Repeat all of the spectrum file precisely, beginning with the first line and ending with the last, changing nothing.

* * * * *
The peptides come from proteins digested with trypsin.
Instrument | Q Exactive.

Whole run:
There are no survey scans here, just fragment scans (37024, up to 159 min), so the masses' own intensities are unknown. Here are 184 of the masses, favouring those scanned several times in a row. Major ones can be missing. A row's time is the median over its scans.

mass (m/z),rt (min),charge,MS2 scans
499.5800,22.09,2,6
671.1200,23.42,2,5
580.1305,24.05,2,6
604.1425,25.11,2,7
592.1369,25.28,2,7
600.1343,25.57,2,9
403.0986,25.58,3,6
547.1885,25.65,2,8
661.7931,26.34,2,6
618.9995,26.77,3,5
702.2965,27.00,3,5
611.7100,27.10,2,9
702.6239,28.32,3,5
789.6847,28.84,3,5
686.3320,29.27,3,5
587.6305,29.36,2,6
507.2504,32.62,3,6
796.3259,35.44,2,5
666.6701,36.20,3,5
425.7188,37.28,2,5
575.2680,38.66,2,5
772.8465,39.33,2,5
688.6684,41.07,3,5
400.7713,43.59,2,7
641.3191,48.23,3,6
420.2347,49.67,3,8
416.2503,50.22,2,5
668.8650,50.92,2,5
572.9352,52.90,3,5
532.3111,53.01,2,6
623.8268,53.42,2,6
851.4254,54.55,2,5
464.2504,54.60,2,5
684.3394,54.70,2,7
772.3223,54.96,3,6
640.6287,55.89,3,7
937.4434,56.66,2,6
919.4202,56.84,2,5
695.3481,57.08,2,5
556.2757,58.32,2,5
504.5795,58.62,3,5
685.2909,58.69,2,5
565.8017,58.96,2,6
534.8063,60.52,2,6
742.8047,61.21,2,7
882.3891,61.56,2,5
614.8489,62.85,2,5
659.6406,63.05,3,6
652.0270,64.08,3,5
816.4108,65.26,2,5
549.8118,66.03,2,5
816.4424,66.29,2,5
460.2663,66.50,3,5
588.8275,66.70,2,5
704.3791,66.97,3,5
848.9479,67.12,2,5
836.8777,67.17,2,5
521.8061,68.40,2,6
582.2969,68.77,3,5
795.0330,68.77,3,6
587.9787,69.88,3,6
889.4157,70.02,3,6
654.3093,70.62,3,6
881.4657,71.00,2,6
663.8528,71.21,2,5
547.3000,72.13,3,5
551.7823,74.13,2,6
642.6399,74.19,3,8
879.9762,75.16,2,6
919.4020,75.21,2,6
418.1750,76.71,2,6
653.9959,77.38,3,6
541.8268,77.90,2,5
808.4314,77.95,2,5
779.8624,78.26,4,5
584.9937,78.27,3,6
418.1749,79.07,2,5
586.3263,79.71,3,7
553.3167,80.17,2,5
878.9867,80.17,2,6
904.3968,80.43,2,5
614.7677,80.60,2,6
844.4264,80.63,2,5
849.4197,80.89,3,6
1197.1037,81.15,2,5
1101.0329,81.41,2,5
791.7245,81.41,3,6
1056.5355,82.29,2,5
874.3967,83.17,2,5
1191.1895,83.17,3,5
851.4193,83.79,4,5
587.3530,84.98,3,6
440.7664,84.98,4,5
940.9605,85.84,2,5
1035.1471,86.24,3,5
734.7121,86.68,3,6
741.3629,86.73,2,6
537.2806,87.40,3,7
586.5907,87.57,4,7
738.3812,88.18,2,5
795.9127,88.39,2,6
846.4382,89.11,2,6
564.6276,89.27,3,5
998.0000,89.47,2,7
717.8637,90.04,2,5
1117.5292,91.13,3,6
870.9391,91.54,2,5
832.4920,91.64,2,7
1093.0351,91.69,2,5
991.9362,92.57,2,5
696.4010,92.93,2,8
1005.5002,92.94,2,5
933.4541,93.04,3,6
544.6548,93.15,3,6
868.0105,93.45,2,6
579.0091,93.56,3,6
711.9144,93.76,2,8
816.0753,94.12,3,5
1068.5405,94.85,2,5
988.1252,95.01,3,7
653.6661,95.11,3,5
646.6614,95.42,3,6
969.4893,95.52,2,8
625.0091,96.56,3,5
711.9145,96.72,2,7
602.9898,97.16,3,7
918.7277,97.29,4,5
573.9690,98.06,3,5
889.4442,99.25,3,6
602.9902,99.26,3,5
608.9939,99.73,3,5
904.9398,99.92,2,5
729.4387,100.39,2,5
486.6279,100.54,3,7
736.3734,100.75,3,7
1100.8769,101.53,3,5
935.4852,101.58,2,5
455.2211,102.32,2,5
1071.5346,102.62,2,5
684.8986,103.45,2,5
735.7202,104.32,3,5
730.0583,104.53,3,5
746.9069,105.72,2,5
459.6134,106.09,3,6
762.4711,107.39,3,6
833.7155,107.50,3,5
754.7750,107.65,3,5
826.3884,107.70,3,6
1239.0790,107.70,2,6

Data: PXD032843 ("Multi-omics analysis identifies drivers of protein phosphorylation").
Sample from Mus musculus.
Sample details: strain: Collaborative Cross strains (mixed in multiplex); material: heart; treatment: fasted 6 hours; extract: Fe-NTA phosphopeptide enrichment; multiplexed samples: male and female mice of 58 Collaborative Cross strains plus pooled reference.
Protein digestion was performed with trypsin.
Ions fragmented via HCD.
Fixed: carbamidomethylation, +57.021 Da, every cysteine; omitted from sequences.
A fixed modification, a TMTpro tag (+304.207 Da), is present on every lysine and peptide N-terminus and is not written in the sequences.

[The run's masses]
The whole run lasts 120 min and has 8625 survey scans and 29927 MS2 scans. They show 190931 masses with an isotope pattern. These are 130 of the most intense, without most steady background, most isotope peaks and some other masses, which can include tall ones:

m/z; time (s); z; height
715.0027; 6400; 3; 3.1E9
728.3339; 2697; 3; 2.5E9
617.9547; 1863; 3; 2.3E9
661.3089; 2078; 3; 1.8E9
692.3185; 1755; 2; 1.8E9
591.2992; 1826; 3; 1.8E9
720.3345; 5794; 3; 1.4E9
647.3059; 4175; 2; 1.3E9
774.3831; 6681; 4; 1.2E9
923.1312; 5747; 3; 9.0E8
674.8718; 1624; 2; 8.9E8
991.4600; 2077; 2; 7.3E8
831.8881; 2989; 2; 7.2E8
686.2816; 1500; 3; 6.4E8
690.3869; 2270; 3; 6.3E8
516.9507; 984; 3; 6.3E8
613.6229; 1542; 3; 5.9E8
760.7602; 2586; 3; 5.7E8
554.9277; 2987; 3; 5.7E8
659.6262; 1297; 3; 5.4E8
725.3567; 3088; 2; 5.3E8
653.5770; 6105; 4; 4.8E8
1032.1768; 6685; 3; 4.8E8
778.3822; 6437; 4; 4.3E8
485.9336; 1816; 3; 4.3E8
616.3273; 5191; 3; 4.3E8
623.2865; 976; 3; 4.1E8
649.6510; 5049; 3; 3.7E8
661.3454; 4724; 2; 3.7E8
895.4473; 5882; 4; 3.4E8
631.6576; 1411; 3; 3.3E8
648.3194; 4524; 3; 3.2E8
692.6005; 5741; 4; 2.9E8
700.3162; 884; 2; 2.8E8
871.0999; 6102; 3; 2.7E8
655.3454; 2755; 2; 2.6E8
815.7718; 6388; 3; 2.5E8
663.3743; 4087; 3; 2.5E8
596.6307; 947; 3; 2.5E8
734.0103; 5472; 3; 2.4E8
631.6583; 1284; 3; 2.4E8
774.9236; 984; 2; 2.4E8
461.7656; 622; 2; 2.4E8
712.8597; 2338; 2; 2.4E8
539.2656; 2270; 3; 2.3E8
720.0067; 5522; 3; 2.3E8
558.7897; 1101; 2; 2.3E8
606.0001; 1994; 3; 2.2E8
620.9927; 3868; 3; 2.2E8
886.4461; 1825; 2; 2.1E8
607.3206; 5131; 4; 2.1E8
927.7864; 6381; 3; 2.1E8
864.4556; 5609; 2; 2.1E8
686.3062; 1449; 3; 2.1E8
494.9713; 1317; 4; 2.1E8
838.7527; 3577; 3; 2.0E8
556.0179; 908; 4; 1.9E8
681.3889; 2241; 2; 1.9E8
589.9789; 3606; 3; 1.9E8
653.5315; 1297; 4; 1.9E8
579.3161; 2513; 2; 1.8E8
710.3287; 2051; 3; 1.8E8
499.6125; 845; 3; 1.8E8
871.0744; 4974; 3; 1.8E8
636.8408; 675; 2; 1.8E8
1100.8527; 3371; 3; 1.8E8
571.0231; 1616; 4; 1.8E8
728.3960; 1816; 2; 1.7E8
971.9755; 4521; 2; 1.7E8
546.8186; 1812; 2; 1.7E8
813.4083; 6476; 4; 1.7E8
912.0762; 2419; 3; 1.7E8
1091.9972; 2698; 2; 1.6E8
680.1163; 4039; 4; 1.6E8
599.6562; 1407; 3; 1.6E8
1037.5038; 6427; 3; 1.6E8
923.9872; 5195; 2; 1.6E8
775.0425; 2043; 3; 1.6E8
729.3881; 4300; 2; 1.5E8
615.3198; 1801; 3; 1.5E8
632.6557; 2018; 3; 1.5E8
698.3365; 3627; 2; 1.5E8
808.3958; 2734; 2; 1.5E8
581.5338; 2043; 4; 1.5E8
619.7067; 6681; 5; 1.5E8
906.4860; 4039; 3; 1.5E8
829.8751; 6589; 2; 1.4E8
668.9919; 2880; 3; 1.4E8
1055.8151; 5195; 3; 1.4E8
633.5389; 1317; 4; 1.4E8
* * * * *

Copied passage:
The peptides come from proteins digested with trypsin.
Instrument | Q Exactive.

Whole run:
There are no survey scans here, just fragment scans (37024, up to 159 min), so the masses' own intensities are unknown. Here are 184 of the masses, favouring those scanned several times in a row. Major ones can be missing. A row's time is the median over its scans.

mass (m/z),rt (min),charge,MS2 scans
499.5800,22.09,2,6
671.1200,23.42,2,5
580.1305,24.05,2,6
604.1425,25.11,2,7
592.1369,25.28,2,7
600.1343,25.57,2,9
403.0986,25.58,3,6
547.1885,25.65,2,8
661.7931,26.34,2,6
618.9995,26.77,3,5
702.2965,27.00,3,5
611.7100,27.10,2,9
702.6239,28.32,3,5
789.6847,28.84,3,5
686.3320,29.27,3,5
587.6305,29.36,2,6
507.2504,32.62,3,6
796.3259,35.44,2,5
666.6701,36.20,3,5
425.7188,37.28,2,5
575.2680,38.66,2,5
772.8465,39.33,2,5
688.6684,41.07,3,5
400.7713,43.59,2,7
641.3191,48.23,3,6
420.2347,49.67,3,8
416.2503,50.22,2,5
668.8650,50.92,2,5
572.9352,52.90,3,5
532.3111,53.01,2,6
623.8268,53.42,2,6
851.4254,54.55,2,5
464.2504,54.60,2,5
684.3394,54.70,2,7
772.3223,54.96,3,6
640.6287,55.89,3,7
937.4434,56.66,2,6
919.4202,56.84,2,5
695.3481,57.08,2,5
556.2757,58.32,2,5
504.5795,58.62,3,5
685.2909,58.69,2,5
565.8017,58.96,2,6
534.8063,60.52,2,6
742.8047,61.21,2,7
882.3891,61.56,2,5
614.8489,62.85,2,5
659.6406,63.05,3,6
652.0270,64.08,3,5
816.4108,65.26,2,5
549.8118,66.03,2,5
816.4424,66.29,2,5
460.2663,66.50,3,5
588.8275,66.70,2,5
704.3791,66.97,3,5
848.9479,67.12,2,5
836.8777,67.17,2,5
521.8061,68.40,2,6
582.2969,68.77,3,5
795.0330,68.77,3,6
587.9787,69.88,3,6
889.4157,70.02,3,6
654.3093,70.62,3,6
881.4657,71.00,2,6
663.8528,71.21,2,5
547.3000,72.13,3,5
551.7823,74.13,2,6
642.6399,74.19,3,8
879.9762,75.16,2,6
919.4020,75.21,2,6
418.1750,76.71,2,6
653.9959,77.38,3,6
541.8268,77.90,2,5
808.4314,77.95,2,5
779.8624,78.26,4,5
584.9937,78.27,3,6
418.1749,79.07,2,5
586.3263,79.71,3,7
553.3167,80.17,2,5
878.9867,80.17,2,6
904.3968,80.43,2,5
614.7677,80.60,2,6
844.4264,80.63,2,5
849.4197,80.89,3,6
1197.1037,81.15,2,5
1101.0329,81.41,2,5
791.7245,81.41,3,6
1056.5355,82.29,2,5
874.3967,83.17,2,5
1191.1895,83.17,3,5
851.4193,83.79,4,5
587.3530,84.98,3,6
440.7664,84.98,4,5
940.9605,85.84,2,5
1035.1471,86.24,3,5
734.7121,86.68,3,6
741.3629,86.73,2,6
537.2806,87.40,3,7
586.5907,87.57,4,7
738.3812,88.18,2,5
795.9127,88.39,2,6
846.4382,89.11,2,6
564.6276,89.27,3,5
998.0000,89.47,2,7
717.8637,90.04,2,5
1117.5292,91.13,3,6
870.9391,91.54,2,5
832.4920,91.64,2,7
1093.0351,91.69,2,5
991.9362,92.57,2,5
696.4010,92.93,2,8
1005.5002,92.94,2,5
933.4541,93.04,3,6
544.6548,93.15,3,6
868.0105,93.45,2,6
579.0091,93.56,3,6
711.9144,93.76,2,8
816.0753,94.12,3,5
1068.5405,94.85,2,5
988.1252,95.01,3,7
653.6661,95.11,3,5
646.6614,95.42,3,6
969.4893,95.52,2,8
625.0091,96.56,3,5
711.9145,96.72,2,7
602.9898,97.16,3,7
918.7277,97.29,4,5
573.9690,98.06,3,5
889.4442,99.25,3,6
602.9902,99.26,3,5
608.9939,99.73,3,5
904.9398,99.92,2,5
729.4387,100.39,2,5
486.6279,100.54,3,7
736.3734,100.75,3,7
1100.8769,101.53,3,5
935.4852,101.58,2,5
455.2211,102.32,2,5
1071.5346,102.62,2,5
684.8986,103.45,2,5
735.7202,104.32,3,5
730.0583,104.53,3,5
746.9069,105.72,2,5
459.6134,106.09,3,6
762.4711,107.39,3,6
833.7155,107.50,3,5
754.7750,107.65,3,5
826.3884,107.70,3,6
1239.0790,107.70,2,6

Data: PXD032843 ("Multi-omics analysis identifies drivers of protein phosphorylation").
Sample from Mus musculus.
Sample details: strain: Collaborative Cross strains (mixed in multiplex); material: heart; treatment: fasted 6 hours; extract: Fe-NTA phosphopeptide enrichment; multiplexed samples: male and female mice of 58 Collaborative Cross strains plus pooled reference.
Protein digestion was performed with trypsin.
Ions fragmented via HCD.
Fixed: carbamidomethylation, +57.021 Da, every cysteine; omitted from sequences.
A fixed modification, a TMTpro tag (+304.207 Da), is present on every lysine and peptide N-terminus and is not written in the sequences.

[The run's masses]
The whole run lasts 120 min and has 8625 survey scans and 29927 MS2 scans. They show 190931 masses with an isotope pattern. These are 130 of the most intense, without most steady background, most isotope peaks and some other masses, which can include tall ones:

m/z; time (s); z; height
715.0027; 6400; 3; 3.1E9
728.3339; 2697; 3; 2.5E9
617.9547; 1863; 3; 2.3E9
661.3089; 2078; 3; 1.8E9
692.3185; 1755; 2; 1.8E9
591.2992; 1826; 3; 1.8E9
720.3345; 5794; 3; 1.4E9
647.3059; 4175; 2; 1.3E9
774.3831; 6681; 4; 1.2E9
923.1312; 5747; 3; 9.0E8
674.8718; 1624; 2; 8.9E8
991.4600; 2077; 2; 7.3E8
831.8881; 2989; 2; 7.2E8
686.2816; 1500; 3; 6.4E8
690.3869; 2270; 3; 6.3E8
516.9507; 984; 3; 6.3E8
613.6229; 1542; 3; 5.9E8
760.7602; 2586; 3; 5.7E8
554.9277; 2987; 3; 5.7E8
659.6262; 1297; 3; 5.4E8
725.3567; 3088; 2; 5.3E8
653.5770; 6105; 4; 4.8E8
1032.1768; 6685; 3; 4.8E8
778.3822; 6437; 4; 4.3E8
485.9336; 1816; 3; 4.3E8
616.3273; 5191; 3; 4.3E8
623.2865; 976; 3; 4.1E8
649.6510; 5049; 3; 3.7E8
661.3454; 4724; 2; 3.7E8
895.4473; 5882; 4; 3.4E8
631.6576; 1411; 3; 3.3E8
648.3194; 4524; 3; 3.2E8
692.6005; 5741; 4; 2.9E8
700.3162; 884; 2; 2.8E8
871.0999; 6102; 3; 2.7E8
655.3454; 2755; 2; 2.6E8
815.7718; 6388; 3; 2.5E8
663.3743; 4087; 3; 2.5E8
596.6307; 947; 3; 2.5E8
734.0103; 5472; 3; 2.4E8
631.6583; 1284; 3; 2.4E8
774.9236; 984; 2; 2.4E8
461.7656; 622; 2; 2.4E8
712.8597; 2338; 2; 2.4E8
539.2656; 2270; 3; 2.3E8
720.0067; 5522; 3; 2.3E8
558.7897; 1101; 2; 2.3E8
606.0001; 1994; 3; 2.2E8
620.9927; 3868; 3; 2.2E8
886.4461; 1825; 2; 2.1E8
607.3206; 5131; 4; 2.1E8
927.7864; 6381; 3; 2.1E8
864.4556; 5609; 2; 2.1E8
686.3062; 1449; 3; 2.1E8
494.9713; 1317; 4; 2.1E8
838.7527; 3577; 3; 2.0E8
556.0179; 908; 4; 1.9E8
681.3889; 2241; 2; 1.9E8
589.9789; 3606; 3; 1.9E8
653.5315; 1297; 4; 1.9E8
579.3161; 2513; 2; 1.8E8
710.3287; 2051; 3; 1.8E8
499.6125; 845; 3; 1.8E8
871.0744; 4974; 3; 1.8E8
636.8408; 675; 2; 1.8E8
1100.8527; 3371; 3; 1.8E8
571.0231; 1616; 4; 1.8E8
728.3960; 1816; 2; 1.7E8
971.9755; 4521; 2; 1.7E8
546.8186; 1812; 2; 1.7E8
813.4083; 6476; 4; 1.7E8
912.0762; 2419; 3; 1.7E8
1091.9972; 2698; 2; 1.6E8
680.1163; 4039; 4; 1.6E8
599.6562; 1407; 3; 1.6E8
1037.5038; 6427; 3; 1.6E8
923.9872; 5195; 2; 1.6E8
775.0425; 2043; 3; 1.6E8
729.3881; 4300; 2; 1.5E8
615.3198; 1801; 3; 1.5E8
632.6557; 2018; 3; 1.5E8
698.3365; 3627; 2; 1.5E8
808.3958; 2734; 2; 1.5E8
581.5338; 2043; 4; 1.5E8
619.7067; 6681; 5; 1.5E8
906.4860; 4039; 3; 1.5E8
829.8751; 6589; 2; 1.4E8
668.9919; 2880; 3; 1.4E8
1055.8151; 5195; 3; 1.4E8
633.5389; 1317; 4; 1.4E8